Gambling Addiction


Whether it’s buying lottery tickets, playing blackjack, betting on a horse race or slot machines at a casino, gambling involves risking something of value (usually money) for the hope of winning a prize. Regardless of the amount, gambling can lead to serious financial and social problems.

Gambling may be considered an addictive behavior because it causes a person to spend more time and money on the activity than they should, and it interferes with their daily life and relationships. In addition, it can lead to feelings of guilt and shame. Gambling addiction can also lead to depression and anxiety, which are often co-occurring disorders that require treatment.

Pathological gambling (PG) is a severe form of problem gambling that is characterized by persistent and recurrent maladaptive patterns of behaviors. PG is usually recognized in early adulthood, though the disorder tends to develop more rapidly in men than in women. PG is most commonly associated with strategic or face-to-face forms of gambling, such as poker or blackjack, but can also be found in nonstrategic forms, such as video games or bingo.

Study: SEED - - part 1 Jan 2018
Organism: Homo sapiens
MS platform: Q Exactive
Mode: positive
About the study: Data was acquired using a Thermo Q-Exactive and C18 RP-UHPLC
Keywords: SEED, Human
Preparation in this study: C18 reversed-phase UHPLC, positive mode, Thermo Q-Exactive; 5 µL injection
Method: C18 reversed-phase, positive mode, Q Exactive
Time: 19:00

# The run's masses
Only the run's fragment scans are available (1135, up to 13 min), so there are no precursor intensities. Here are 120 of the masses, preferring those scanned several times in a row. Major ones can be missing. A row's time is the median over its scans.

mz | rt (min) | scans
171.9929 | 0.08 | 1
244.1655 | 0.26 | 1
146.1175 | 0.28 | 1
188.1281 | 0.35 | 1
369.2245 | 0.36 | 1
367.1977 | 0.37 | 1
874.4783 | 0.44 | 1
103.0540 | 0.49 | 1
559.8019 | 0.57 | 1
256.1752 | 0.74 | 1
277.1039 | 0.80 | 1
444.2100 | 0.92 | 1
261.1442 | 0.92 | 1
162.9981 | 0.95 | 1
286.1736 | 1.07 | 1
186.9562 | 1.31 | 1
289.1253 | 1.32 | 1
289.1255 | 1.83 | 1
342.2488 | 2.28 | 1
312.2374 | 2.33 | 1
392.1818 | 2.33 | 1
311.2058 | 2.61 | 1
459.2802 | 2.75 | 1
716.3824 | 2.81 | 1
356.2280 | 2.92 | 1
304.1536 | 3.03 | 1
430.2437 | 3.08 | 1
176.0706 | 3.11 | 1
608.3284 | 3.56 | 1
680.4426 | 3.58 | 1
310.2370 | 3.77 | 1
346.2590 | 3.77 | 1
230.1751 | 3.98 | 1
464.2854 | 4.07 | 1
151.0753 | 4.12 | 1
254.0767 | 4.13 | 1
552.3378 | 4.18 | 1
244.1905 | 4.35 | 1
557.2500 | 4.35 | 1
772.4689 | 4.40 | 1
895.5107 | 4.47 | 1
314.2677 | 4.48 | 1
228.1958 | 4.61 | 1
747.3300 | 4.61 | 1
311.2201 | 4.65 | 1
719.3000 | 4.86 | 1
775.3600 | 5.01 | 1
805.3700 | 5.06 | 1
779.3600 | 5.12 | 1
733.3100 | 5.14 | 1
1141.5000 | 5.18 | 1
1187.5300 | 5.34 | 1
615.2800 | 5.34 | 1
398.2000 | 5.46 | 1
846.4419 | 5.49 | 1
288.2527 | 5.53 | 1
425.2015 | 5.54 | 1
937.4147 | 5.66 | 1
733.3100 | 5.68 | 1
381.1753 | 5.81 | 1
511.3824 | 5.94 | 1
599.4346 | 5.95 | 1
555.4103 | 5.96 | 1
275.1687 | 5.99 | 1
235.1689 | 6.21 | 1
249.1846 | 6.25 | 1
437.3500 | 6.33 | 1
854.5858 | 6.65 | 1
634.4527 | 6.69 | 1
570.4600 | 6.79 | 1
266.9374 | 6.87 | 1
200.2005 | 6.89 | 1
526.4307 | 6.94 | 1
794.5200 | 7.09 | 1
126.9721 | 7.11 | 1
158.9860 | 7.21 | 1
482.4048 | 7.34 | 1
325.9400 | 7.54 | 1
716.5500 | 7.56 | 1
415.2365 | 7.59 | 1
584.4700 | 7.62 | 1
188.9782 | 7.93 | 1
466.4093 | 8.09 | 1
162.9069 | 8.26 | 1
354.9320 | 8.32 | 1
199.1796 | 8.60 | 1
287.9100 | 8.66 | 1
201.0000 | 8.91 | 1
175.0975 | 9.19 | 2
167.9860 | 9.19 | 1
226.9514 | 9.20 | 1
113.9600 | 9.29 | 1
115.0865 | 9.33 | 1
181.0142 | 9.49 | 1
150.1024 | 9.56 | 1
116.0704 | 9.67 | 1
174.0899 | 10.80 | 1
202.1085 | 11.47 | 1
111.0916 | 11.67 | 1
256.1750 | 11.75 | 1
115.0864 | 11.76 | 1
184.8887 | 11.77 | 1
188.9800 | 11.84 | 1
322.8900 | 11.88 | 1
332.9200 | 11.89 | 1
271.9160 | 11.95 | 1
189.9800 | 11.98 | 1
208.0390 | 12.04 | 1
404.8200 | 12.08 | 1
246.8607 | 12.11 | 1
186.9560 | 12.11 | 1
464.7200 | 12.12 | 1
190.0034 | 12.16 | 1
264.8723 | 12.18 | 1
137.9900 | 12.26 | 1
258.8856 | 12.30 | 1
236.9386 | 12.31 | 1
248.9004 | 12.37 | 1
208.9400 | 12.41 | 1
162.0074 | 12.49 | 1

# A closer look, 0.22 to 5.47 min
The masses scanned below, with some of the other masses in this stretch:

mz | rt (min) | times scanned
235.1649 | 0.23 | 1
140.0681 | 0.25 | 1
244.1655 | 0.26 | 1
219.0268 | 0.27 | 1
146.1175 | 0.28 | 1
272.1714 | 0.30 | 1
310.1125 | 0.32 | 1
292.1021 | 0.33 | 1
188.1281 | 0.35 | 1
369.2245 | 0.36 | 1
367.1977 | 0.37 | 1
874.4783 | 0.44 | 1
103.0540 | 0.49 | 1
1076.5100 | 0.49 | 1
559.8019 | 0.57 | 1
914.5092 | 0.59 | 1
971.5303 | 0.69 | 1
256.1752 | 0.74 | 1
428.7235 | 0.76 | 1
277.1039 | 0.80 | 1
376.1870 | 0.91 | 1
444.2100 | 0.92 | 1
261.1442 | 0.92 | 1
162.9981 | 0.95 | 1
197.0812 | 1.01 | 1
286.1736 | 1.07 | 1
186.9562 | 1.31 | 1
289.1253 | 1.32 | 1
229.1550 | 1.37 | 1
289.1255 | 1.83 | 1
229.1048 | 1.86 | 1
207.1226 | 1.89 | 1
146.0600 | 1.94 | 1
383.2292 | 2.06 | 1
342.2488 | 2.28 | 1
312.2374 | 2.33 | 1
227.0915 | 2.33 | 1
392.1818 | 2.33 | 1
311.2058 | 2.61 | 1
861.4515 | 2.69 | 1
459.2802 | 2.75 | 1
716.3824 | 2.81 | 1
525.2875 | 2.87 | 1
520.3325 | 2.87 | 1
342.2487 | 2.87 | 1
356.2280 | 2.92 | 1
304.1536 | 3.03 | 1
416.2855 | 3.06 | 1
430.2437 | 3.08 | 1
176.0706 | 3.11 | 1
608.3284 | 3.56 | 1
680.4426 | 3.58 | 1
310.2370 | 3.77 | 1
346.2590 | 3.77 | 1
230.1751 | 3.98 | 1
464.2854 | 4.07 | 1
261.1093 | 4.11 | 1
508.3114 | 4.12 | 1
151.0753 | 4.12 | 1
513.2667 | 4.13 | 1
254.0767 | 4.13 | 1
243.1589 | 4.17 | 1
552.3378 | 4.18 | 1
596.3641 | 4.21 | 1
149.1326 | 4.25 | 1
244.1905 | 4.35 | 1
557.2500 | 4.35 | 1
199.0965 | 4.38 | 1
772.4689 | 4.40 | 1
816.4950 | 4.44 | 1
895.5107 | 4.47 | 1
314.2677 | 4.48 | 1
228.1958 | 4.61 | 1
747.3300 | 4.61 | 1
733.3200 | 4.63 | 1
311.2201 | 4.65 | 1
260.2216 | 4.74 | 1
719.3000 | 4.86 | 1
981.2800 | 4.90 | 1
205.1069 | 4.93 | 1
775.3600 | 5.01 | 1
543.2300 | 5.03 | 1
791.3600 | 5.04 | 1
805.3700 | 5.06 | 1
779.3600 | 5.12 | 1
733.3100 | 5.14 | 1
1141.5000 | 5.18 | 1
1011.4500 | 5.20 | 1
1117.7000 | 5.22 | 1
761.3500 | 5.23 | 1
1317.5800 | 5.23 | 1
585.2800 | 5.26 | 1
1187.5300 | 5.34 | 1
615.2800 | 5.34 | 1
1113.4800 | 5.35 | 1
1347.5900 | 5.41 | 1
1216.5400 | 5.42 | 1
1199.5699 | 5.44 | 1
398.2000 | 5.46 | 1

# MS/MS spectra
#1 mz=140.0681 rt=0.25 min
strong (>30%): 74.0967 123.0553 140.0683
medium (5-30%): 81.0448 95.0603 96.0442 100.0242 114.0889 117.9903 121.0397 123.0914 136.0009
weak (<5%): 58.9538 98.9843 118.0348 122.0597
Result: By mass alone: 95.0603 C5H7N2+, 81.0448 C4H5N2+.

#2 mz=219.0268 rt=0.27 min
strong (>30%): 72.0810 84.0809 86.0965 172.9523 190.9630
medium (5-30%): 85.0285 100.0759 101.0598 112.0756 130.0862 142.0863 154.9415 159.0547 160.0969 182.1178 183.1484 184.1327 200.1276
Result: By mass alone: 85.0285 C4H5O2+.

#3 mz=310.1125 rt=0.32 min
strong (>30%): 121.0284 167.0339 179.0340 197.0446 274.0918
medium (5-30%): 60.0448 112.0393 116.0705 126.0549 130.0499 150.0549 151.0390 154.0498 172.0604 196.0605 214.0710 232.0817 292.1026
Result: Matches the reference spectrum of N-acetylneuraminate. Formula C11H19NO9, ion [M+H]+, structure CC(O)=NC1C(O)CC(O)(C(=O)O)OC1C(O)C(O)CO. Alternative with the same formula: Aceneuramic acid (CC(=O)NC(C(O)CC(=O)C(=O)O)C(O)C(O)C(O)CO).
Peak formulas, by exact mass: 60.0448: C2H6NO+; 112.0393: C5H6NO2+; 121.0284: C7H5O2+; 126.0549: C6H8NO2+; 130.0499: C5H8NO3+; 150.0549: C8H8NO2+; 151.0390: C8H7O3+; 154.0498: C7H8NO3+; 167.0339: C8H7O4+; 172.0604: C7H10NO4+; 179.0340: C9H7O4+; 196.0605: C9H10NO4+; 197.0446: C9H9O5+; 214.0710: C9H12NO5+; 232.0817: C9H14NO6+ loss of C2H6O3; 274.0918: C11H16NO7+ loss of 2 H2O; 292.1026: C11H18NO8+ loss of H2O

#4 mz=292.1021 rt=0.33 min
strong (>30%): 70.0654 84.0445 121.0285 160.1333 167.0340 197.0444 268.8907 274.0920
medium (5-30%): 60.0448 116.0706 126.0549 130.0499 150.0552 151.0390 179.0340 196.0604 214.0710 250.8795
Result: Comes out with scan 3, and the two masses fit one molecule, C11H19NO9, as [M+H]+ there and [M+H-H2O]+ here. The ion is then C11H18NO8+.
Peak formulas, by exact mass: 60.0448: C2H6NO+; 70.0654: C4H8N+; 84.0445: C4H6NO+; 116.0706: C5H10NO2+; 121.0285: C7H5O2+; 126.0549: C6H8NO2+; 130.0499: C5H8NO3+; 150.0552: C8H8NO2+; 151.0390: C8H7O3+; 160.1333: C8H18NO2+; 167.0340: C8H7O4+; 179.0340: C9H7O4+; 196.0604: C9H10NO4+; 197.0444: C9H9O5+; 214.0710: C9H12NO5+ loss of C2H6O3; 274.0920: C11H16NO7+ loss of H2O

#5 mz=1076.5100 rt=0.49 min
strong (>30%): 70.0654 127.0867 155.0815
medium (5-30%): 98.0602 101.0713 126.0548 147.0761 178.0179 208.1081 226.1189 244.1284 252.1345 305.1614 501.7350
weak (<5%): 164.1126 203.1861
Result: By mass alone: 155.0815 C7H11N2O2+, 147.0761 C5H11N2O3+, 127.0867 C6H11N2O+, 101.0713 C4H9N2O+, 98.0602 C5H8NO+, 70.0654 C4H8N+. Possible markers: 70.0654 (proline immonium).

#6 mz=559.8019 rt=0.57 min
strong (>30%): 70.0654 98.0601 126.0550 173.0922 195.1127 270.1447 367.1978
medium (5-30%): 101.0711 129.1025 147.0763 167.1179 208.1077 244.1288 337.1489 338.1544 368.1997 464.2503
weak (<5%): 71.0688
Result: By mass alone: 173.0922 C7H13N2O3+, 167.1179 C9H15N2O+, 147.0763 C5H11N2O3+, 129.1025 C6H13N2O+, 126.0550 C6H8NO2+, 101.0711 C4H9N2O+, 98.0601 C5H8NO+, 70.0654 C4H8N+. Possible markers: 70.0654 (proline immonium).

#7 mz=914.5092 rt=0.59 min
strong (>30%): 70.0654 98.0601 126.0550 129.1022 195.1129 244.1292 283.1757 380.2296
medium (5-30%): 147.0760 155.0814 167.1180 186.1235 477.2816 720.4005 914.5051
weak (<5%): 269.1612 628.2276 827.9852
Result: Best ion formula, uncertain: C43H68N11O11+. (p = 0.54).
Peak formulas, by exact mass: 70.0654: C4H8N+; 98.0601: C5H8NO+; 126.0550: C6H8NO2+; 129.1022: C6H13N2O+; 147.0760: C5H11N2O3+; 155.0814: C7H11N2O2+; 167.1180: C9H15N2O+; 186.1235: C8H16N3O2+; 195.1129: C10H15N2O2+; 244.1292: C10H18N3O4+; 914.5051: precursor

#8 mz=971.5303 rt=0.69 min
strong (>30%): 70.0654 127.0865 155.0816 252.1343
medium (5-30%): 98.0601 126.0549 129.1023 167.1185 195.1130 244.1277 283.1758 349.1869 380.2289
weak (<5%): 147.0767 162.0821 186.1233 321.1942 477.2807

Physiologically, the act of gambling is associated with arousal, and environmental cues such as flashing lights and the sound of coins clinking together become conditioned stimuli through Pavlovian processes. In addition, gambling stimulates the brain’s reward system and produces a feeling of pleasure, which is linked to arousal and the release of dopamine. Over time, this creates a “reward dependency” wherein the gambler seeks to experience the same highs again and again.

Although there are no FDA-approved medications to treat gambling disorders, psychotherapy—a term that encompasses several techniques—can help. This type of treatment teaches people how to recognize and change unhealthy thoughts, emotions and behaviors. In addition, it can address any underlying mood conditions, such as depression or anxiety, that may be contributing to the gambling behavior.

Other strategies to help overcome a gambling problem include strengthening your support network, finding healthy ways to relieve boredom and avoiding situations that trigger gambling behaviors. You can try spending time with friends who don’t gamble, joining a sports team or book club, taking an education class or volunteering for a good cause. You can also join a peer support group like Gamblers Anonymous, which is based on the 12 steps of Alcoholics Anonymous and provides guidance and encouragement from other former gamblers who have successfully overcome their addictions. Lastly, you can seek out counseling—which can be especially helpful for those with co-occurring mental health disorders.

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